JERUSALEM: Israel has begun releasing 26 Palestinian prisoners, most held for deadly attacks, ahead of renewed Mideast negotiations.
The Israeli prison service said buses carrying the inmates left a jail in central Israel late Tuesday.
Celebrations are planned in the West Bank and Gaza where they are viewed as heroes. Their release is very painful for Israelis who view them as terrorists. Israel released them late at night to prevent a spectacle.
Israelis and Palestinians are to launch talks in Jerusalem on Wednesday, following a preparatory round two weeks ago in Washington. The prisoner release is part of an agreement to restart the talks after a five-year freeze.
Israel is moving forward with building nearly 900 new homes in east Jerusalem, an official said Tuesday, a decision that angered Palestinians before Mideast peace talks were to begin for the first time in years.
The Israeli announcement could affect Wednesday's talks, which come after months of mediation by U.S. Secretary of State John Kerry. In an initial gesture ahead of the talks, Israel was set to release 26 Palestinian prisoners, many involved in deadly attacks, late Tuesday.
The last round of substantive talks collapsed in late 2008, and negotiations have remained stalled mainly over the issue of Israeli settlement construction on territories claimed by the Palestinians for their future state. The Palestinians say the settlements, now home to more than 500,000 Israelis, is making it increasingly difficult to carve out their state and that continued Israeli construction is a sign of bad faith.
Hanan Ashrawi, a senior Palestinian official, said Israel's settlement plans are a slap in the face of the Palestinians and Kerry. "It is not just deliberate sabotage of the talks, but really a destruction of the outcome," she said.
Ashrawi urged Kerry "to stand up to Israel" and deliver a tough response.
Mark Regev, a spokesman for Israeli Prime Minister Benjamin Netanyahu, rejected the Palestinian claim.
"The Palestinians know that Israel rejected their demands of a settlement freeze as a precondition to these talks, they cannot say otherwise," Regev said.
There was no immediate U.S. comment. On Monday, Kerry repeated the U.S. position that the settlements are "illegitimate," while saying he didn't think the recent flap over Israeli settlements would delay talks.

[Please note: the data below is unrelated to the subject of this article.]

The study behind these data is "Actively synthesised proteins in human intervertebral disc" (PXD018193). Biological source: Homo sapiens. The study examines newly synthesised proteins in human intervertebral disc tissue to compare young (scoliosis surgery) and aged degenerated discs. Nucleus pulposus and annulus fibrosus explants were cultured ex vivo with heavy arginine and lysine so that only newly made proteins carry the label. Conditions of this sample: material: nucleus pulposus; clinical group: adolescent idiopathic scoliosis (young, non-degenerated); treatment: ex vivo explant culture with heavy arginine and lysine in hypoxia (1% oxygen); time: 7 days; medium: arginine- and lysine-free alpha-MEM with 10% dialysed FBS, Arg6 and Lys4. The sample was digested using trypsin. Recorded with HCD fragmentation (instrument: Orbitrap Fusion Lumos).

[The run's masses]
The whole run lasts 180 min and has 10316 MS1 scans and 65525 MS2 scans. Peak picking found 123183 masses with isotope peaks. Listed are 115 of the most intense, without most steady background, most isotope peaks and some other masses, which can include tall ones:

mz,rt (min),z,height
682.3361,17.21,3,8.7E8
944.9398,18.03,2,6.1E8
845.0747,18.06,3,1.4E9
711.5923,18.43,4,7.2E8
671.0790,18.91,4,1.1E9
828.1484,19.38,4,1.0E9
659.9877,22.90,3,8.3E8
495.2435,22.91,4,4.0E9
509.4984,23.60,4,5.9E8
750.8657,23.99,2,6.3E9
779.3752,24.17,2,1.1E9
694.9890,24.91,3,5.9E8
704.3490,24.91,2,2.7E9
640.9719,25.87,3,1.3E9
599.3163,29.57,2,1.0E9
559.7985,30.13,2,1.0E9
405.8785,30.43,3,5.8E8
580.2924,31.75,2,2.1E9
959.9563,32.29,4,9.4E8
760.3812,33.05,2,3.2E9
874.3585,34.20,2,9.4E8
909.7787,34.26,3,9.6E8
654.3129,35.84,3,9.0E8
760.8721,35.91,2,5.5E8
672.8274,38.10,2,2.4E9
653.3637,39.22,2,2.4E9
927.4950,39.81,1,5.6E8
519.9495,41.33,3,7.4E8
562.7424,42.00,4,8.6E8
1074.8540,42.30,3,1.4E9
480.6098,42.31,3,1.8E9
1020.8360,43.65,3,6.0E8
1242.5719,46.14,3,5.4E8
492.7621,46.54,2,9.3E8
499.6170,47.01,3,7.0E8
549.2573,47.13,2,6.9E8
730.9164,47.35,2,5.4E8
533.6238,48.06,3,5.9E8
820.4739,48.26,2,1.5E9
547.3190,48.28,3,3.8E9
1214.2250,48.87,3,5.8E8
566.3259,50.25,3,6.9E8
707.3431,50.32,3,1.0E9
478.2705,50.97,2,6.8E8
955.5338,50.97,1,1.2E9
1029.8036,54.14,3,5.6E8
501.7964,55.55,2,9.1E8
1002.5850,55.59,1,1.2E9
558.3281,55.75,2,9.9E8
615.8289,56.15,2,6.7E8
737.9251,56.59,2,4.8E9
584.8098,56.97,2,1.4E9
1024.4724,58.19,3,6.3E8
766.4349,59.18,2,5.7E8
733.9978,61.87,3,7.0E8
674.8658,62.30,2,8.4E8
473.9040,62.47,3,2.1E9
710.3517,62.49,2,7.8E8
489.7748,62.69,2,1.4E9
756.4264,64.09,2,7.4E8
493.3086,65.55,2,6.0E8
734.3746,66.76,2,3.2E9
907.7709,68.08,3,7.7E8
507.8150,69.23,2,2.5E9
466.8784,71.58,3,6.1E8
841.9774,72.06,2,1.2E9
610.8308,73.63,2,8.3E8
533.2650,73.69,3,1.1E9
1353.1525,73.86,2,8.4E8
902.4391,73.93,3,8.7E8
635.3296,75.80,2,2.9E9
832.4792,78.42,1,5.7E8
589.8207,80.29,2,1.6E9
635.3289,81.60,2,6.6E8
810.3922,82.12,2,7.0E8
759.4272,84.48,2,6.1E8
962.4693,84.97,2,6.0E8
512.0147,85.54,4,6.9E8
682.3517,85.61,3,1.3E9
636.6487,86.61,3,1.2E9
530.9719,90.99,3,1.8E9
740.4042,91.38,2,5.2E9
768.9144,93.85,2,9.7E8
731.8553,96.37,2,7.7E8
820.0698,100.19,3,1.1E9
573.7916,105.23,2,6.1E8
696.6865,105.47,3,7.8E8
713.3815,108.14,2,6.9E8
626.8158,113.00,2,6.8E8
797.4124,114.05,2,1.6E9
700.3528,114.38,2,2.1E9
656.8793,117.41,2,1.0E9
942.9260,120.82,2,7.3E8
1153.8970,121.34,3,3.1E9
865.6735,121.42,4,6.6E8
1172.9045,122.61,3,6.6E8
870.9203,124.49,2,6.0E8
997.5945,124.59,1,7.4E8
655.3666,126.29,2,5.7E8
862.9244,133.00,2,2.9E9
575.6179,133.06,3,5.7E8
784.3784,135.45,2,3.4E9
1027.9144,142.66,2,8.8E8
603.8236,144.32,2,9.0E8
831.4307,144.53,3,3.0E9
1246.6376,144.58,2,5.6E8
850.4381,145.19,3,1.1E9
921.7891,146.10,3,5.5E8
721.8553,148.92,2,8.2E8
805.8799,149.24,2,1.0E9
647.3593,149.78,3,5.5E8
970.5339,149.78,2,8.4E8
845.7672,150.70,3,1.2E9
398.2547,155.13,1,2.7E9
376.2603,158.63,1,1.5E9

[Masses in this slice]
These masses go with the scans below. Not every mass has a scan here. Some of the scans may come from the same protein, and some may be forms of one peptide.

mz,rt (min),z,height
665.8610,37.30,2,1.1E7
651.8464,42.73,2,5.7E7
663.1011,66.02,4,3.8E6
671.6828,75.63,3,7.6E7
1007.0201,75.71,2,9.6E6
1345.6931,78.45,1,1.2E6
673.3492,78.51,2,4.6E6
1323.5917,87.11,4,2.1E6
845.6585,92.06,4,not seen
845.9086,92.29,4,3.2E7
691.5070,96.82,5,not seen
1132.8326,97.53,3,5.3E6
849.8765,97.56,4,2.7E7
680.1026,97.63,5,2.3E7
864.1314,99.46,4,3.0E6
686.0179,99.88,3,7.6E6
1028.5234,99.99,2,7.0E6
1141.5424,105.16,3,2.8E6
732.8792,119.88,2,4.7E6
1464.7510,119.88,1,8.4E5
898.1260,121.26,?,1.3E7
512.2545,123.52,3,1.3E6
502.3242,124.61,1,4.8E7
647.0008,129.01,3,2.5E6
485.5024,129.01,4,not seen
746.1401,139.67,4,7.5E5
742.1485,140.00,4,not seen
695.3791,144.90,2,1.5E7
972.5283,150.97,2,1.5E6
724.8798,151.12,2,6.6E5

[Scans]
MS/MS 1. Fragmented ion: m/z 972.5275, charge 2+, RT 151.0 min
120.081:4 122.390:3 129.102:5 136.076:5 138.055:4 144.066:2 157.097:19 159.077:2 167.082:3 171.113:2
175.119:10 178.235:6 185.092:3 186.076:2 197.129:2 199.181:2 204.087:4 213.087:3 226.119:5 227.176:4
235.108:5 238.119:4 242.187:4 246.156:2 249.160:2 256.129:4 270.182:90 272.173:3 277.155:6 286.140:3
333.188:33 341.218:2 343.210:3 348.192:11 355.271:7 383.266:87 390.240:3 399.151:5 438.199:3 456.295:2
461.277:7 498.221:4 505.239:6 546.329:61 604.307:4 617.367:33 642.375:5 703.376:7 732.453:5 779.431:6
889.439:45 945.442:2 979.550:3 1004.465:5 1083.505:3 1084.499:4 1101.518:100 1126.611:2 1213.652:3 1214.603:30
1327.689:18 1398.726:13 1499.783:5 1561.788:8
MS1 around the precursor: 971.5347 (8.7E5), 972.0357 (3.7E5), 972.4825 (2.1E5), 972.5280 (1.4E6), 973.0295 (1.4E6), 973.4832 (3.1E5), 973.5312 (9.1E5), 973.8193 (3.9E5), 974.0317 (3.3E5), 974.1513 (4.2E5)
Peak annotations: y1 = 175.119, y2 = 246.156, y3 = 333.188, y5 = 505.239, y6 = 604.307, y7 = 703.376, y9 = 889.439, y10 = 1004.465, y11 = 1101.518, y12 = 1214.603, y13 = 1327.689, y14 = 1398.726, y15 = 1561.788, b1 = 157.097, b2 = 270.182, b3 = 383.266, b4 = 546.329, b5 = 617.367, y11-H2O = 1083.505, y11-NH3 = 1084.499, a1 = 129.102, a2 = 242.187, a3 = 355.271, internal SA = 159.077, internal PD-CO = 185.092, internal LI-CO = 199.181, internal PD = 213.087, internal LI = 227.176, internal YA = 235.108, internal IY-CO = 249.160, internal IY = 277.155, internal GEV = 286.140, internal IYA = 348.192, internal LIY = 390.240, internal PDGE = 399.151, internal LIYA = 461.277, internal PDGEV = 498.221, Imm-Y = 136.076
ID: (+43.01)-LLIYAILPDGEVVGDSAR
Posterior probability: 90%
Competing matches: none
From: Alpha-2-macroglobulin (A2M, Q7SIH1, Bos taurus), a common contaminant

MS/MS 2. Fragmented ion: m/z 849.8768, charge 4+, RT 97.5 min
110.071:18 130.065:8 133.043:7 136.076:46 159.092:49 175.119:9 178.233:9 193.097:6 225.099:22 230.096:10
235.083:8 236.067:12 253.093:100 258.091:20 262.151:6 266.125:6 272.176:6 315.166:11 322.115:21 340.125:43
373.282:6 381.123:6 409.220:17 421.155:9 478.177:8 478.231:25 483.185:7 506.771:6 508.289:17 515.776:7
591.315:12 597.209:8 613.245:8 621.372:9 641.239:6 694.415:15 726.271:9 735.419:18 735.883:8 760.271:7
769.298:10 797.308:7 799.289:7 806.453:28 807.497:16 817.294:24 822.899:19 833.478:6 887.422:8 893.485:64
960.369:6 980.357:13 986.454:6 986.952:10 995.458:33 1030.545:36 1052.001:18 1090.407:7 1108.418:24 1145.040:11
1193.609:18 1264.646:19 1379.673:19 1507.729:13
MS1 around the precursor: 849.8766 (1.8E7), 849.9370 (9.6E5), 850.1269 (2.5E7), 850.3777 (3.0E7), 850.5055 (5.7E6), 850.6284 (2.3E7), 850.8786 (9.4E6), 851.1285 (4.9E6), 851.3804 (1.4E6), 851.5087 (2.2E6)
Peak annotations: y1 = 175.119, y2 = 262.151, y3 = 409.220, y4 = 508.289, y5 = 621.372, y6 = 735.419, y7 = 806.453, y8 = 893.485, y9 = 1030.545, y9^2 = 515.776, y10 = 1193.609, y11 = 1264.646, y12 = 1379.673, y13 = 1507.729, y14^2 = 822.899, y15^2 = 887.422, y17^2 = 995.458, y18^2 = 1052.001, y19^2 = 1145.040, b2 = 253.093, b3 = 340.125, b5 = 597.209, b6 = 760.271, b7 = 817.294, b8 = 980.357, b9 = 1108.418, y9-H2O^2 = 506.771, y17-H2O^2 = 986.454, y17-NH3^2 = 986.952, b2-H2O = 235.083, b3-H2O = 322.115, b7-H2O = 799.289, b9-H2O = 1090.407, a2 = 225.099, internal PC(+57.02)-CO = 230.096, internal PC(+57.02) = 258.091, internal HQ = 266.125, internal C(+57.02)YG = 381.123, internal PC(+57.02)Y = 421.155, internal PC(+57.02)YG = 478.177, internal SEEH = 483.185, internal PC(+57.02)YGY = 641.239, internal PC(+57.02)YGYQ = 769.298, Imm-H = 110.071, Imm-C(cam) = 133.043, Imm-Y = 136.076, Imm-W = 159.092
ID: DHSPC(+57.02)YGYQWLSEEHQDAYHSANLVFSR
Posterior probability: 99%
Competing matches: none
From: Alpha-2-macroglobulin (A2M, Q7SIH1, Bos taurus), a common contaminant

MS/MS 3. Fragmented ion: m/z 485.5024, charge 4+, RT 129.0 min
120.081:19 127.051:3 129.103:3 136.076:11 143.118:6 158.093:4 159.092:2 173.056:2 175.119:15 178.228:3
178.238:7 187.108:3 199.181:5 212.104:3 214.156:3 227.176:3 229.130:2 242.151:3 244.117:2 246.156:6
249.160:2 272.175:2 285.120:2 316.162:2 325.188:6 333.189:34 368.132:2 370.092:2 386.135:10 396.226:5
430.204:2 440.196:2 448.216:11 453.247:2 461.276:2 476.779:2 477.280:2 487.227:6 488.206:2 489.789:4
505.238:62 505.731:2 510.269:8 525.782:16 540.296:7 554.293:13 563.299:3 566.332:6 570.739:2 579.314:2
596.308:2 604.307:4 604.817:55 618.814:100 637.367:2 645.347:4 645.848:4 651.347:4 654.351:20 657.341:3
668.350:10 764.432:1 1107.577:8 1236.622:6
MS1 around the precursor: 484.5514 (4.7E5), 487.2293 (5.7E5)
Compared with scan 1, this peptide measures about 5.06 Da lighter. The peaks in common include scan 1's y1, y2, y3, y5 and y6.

"I'm sure we will work out a path forward," Kerry said.
The latest construction is to take place in Gilo, an area in east Jerusalem that Israel considers to be a neighborhood of its capital. Israel's annexation of east Jerusalem, which the Palestinians claim as their capital, is not internationally recognized.
The housing plan, which received initial approval last year, would expand Gilo's boundaries further toward a Palestinian neighborhood. The plans for 900 housing units in Gilo come in addition to an earlier announcement this week of some 1,200 other settlement homes in the West Bank and east Jerusalem.
Efrat Orbach, an Interior Ministry spokeswoman, confirmed that approval had been given for the Gilo expansion. She said more approvals are needed before construction begins. But Lior Amihai of anti-settlement group Peace Now, said the plan needs no further approval and construction could begin within weeks.
The Palestinians had refused to resume negotiations with Israel unless it halted settlement construction. Israel has refused.
After six trips to the region, Kerry managed to persuade Palestinian President Mahmoud Abbas to drop the settlement issue as a condition for negotiations to start.
In exchange, Israel will release 104 Palestinian prisoners serving long sentences, many for involvement in killing Israelis. The first batch of 26 inmates was set to be released by midnight (2100 GMT, 7 p.m. EDT).
Israel's Supreme Court on Tuesday rejected an appeal by families who lost loved ones in Palestinian attacks to block the release.